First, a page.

The government started negotiations on the settlement of the international arbitration case filed by the Israel Electric Company against Egypt. The Egyptian General Petroleum Corporation (EGPC) and the Egyptian Natural Gas Holding Company (EGAS) were fined $1.75bn after stopping gas exports in 2012.
A government source told Daily News Egypt that the negotiations include a reduction in the value of the fine, which was decided by the International Chamber of Commerce in Geneva in 2015, and rescheduling the fine to be paid on instalments.
The source stressed that the negotiations are in their final stages and payment of the agreed amount will be according to a convenient schedule through the proceeds from the exploitation of the gas line and the network, which will transport and export gas coming from the fields of Delek and Noble Energy.
He added that the Egyptian negotiator has many pressure papers to obtain the best settlement in the arbitration dispute, including that the Israeli gas produced from the Mediterranean has no exit for export but through Egypt and the national network of gases and liquefaction plants.
He pointed out that the settlement of the arbitration case filed by the Israel Electric Company will be completed before the start of the transfer of gas to Egyptian territories by the first quarter of next year.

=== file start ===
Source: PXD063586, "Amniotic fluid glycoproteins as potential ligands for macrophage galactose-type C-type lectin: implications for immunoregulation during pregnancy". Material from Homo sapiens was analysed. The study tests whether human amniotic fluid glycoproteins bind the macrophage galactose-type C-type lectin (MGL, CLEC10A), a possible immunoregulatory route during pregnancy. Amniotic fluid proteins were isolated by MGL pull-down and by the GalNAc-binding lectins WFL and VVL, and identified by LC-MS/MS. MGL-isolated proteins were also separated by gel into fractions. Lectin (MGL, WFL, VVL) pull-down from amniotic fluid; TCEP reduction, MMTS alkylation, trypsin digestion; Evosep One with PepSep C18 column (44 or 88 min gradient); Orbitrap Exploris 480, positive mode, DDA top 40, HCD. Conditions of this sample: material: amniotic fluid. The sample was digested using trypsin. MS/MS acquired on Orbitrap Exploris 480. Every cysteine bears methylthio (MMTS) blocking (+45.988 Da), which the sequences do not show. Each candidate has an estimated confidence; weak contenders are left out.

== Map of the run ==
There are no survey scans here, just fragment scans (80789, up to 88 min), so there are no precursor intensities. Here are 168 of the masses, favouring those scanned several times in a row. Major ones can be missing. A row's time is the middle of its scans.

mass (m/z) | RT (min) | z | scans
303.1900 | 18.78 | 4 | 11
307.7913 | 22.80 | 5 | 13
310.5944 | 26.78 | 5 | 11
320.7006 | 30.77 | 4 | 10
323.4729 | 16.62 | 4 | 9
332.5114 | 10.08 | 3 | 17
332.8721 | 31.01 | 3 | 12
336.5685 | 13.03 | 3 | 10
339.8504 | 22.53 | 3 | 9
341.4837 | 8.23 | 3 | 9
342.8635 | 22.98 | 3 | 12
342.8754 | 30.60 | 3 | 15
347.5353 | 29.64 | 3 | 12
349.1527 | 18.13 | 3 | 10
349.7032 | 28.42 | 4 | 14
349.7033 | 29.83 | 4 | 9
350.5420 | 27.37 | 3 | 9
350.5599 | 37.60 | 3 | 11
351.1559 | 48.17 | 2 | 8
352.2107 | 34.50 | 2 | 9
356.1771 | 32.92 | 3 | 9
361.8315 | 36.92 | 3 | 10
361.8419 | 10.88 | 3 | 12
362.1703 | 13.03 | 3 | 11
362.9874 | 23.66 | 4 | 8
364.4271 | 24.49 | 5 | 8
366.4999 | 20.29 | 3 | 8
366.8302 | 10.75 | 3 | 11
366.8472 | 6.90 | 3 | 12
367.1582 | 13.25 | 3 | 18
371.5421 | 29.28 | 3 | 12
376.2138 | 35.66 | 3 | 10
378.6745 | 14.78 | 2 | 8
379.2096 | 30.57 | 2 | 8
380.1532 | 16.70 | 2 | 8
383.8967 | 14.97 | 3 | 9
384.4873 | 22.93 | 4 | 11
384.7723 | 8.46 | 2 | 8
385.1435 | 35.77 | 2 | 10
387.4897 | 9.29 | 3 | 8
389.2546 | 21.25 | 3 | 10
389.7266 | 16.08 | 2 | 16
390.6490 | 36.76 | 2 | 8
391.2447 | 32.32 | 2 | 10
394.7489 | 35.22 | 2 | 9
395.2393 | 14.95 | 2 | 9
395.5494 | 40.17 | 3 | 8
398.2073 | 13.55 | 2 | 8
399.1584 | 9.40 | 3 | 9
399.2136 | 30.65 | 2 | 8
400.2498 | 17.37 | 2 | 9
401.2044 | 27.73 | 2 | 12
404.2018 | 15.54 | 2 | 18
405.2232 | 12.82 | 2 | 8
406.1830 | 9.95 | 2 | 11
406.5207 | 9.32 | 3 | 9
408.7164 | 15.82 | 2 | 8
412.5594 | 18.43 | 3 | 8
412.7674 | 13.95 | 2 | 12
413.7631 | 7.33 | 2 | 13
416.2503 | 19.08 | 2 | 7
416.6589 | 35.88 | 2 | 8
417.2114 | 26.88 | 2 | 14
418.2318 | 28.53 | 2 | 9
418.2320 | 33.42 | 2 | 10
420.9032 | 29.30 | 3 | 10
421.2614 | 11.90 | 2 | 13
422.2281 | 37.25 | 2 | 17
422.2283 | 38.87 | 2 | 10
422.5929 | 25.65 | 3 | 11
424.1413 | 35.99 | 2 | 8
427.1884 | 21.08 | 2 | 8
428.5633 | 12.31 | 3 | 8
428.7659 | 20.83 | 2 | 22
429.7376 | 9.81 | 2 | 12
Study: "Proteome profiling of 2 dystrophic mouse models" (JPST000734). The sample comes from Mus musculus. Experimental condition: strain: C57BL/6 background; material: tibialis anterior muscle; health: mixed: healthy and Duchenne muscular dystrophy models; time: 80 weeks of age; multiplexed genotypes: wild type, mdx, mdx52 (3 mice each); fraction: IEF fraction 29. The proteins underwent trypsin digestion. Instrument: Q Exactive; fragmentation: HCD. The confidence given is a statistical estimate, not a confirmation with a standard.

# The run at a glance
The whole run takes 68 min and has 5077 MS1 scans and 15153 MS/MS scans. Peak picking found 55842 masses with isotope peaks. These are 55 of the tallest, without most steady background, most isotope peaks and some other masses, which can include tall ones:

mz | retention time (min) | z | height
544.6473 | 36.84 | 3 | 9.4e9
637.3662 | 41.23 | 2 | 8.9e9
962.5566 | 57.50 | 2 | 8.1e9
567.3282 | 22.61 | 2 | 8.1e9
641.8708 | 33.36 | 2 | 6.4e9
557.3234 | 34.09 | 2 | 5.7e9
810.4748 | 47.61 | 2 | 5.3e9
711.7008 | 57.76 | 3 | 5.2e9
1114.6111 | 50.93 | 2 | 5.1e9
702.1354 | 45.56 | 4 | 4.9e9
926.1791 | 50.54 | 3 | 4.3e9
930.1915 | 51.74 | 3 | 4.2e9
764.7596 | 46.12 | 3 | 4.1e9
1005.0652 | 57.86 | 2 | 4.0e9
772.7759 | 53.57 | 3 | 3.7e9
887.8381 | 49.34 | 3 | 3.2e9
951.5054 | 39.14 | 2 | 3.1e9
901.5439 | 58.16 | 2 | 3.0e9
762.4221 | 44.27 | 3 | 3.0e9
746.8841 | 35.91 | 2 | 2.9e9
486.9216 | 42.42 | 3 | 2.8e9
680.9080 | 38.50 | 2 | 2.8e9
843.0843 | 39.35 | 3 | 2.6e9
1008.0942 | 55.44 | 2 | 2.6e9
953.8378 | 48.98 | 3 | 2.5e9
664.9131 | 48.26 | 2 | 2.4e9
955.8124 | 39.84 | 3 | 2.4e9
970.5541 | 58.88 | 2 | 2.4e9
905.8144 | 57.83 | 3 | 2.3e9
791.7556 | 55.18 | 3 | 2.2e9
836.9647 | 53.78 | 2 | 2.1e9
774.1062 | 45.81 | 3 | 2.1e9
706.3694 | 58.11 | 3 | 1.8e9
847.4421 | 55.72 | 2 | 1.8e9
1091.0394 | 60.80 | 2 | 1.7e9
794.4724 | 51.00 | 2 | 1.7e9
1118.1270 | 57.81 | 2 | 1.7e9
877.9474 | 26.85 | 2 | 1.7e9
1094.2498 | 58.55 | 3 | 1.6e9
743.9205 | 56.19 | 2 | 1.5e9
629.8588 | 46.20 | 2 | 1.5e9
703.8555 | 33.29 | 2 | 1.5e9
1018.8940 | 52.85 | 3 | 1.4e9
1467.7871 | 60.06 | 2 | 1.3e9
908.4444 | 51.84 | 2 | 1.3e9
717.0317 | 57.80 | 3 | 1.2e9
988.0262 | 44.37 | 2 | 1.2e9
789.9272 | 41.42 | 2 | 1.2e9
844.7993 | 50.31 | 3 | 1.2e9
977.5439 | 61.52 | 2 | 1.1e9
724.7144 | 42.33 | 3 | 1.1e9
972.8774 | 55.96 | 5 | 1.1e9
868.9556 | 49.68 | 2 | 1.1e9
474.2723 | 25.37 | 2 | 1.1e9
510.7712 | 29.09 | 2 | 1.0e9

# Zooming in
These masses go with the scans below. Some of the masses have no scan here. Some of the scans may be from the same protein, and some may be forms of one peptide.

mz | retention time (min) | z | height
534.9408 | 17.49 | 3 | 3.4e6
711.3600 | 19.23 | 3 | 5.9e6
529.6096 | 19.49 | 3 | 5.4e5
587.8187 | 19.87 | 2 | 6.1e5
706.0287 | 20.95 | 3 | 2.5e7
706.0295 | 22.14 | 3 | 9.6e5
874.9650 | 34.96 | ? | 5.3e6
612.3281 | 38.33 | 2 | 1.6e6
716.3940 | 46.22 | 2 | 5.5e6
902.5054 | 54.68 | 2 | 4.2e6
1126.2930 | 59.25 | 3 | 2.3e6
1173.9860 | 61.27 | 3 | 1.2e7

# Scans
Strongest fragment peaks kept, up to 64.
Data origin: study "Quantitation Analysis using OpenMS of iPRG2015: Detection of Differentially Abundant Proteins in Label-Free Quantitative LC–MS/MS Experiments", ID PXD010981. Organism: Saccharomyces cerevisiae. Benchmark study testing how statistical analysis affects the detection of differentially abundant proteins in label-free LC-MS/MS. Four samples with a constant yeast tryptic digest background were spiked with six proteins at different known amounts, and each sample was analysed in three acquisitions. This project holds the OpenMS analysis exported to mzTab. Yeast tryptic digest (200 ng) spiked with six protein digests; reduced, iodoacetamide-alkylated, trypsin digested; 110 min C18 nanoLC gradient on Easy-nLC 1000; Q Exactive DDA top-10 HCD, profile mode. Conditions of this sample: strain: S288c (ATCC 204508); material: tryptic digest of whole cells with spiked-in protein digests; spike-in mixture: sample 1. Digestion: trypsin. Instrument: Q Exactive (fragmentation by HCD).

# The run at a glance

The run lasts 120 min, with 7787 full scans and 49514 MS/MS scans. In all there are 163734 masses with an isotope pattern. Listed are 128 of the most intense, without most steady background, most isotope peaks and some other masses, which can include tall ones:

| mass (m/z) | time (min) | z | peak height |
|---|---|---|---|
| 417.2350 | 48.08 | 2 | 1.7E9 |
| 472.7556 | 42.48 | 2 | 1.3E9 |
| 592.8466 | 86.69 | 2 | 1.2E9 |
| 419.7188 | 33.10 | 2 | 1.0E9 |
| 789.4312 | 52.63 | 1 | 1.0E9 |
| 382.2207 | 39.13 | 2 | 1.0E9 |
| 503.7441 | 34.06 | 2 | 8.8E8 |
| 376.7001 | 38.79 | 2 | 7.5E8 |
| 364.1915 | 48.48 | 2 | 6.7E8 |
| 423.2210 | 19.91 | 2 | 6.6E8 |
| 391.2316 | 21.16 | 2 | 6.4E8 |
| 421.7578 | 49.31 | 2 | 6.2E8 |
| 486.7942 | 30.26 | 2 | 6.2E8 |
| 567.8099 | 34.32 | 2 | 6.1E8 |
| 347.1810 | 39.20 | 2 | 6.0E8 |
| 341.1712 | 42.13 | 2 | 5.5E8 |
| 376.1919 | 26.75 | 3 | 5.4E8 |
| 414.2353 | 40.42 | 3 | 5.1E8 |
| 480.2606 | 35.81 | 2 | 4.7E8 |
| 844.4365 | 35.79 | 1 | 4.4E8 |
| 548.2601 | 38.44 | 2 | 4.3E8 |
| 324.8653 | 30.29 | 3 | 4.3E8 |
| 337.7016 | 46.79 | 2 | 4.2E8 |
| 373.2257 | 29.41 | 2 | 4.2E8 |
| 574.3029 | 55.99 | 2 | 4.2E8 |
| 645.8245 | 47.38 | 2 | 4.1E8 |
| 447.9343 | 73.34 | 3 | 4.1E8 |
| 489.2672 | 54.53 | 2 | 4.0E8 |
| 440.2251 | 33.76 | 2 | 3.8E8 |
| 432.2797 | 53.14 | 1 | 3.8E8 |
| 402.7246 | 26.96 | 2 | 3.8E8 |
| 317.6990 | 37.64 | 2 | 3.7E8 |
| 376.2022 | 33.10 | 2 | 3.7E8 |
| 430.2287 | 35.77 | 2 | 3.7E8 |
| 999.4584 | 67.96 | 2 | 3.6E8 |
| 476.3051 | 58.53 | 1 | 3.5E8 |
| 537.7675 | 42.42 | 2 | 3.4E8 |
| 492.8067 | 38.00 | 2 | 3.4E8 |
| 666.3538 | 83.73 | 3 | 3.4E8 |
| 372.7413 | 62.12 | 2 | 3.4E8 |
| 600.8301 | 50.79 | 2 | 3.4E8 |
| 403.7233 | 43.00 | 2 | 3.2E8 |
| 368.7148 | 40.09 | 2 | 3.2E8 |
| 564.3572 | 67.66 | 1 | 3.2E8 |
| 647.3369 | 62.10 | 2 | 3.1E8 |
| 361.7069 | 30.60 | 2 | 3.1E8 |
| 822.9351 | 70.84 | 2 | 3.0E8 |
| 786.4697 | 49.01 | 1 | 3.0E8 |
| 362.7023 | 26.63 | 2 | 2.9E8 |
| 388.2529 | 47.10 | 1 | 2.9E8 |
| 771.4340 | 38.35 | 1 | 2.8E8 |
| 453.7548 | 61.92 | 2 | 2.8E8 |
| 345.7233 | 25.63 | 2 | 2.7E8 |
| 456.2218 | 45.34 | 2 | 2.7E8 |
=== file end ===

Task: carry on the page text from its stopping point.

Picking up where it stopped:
The source said that Egypt did not retreat from the conditions announced since 2014, which stipulate that the settlement of the international arbitration cases and the achievement of the best economic return of the state, are the condition for exporting Israeli gas through Egypt.
The International Chamber of Commerce in Geneva in 2015 issued a decree requiring the Egyptian Ministry of Petroleum through EGAS and EGPC to pay compensation to the Eastern Mediterranean Gas Company worth $288m. Another verdict was issued requiring Egypt to pay $1.7bn.
The source pointed out that the Egyptian liquefaction plants are a major hub in the Mediterranean region for the export of 1.88bn cubic feet per day of gas to European markets, in addition to a national network for the transportation of natural gas within the republic with a capacity of 9bn cubic feet per day.
Egypt achieved self-sufficiency of gas domestically, and the total production rose to 6.75bn cubic feet per day, compared with the market needs estimated at 6.3bn feet of gas per day.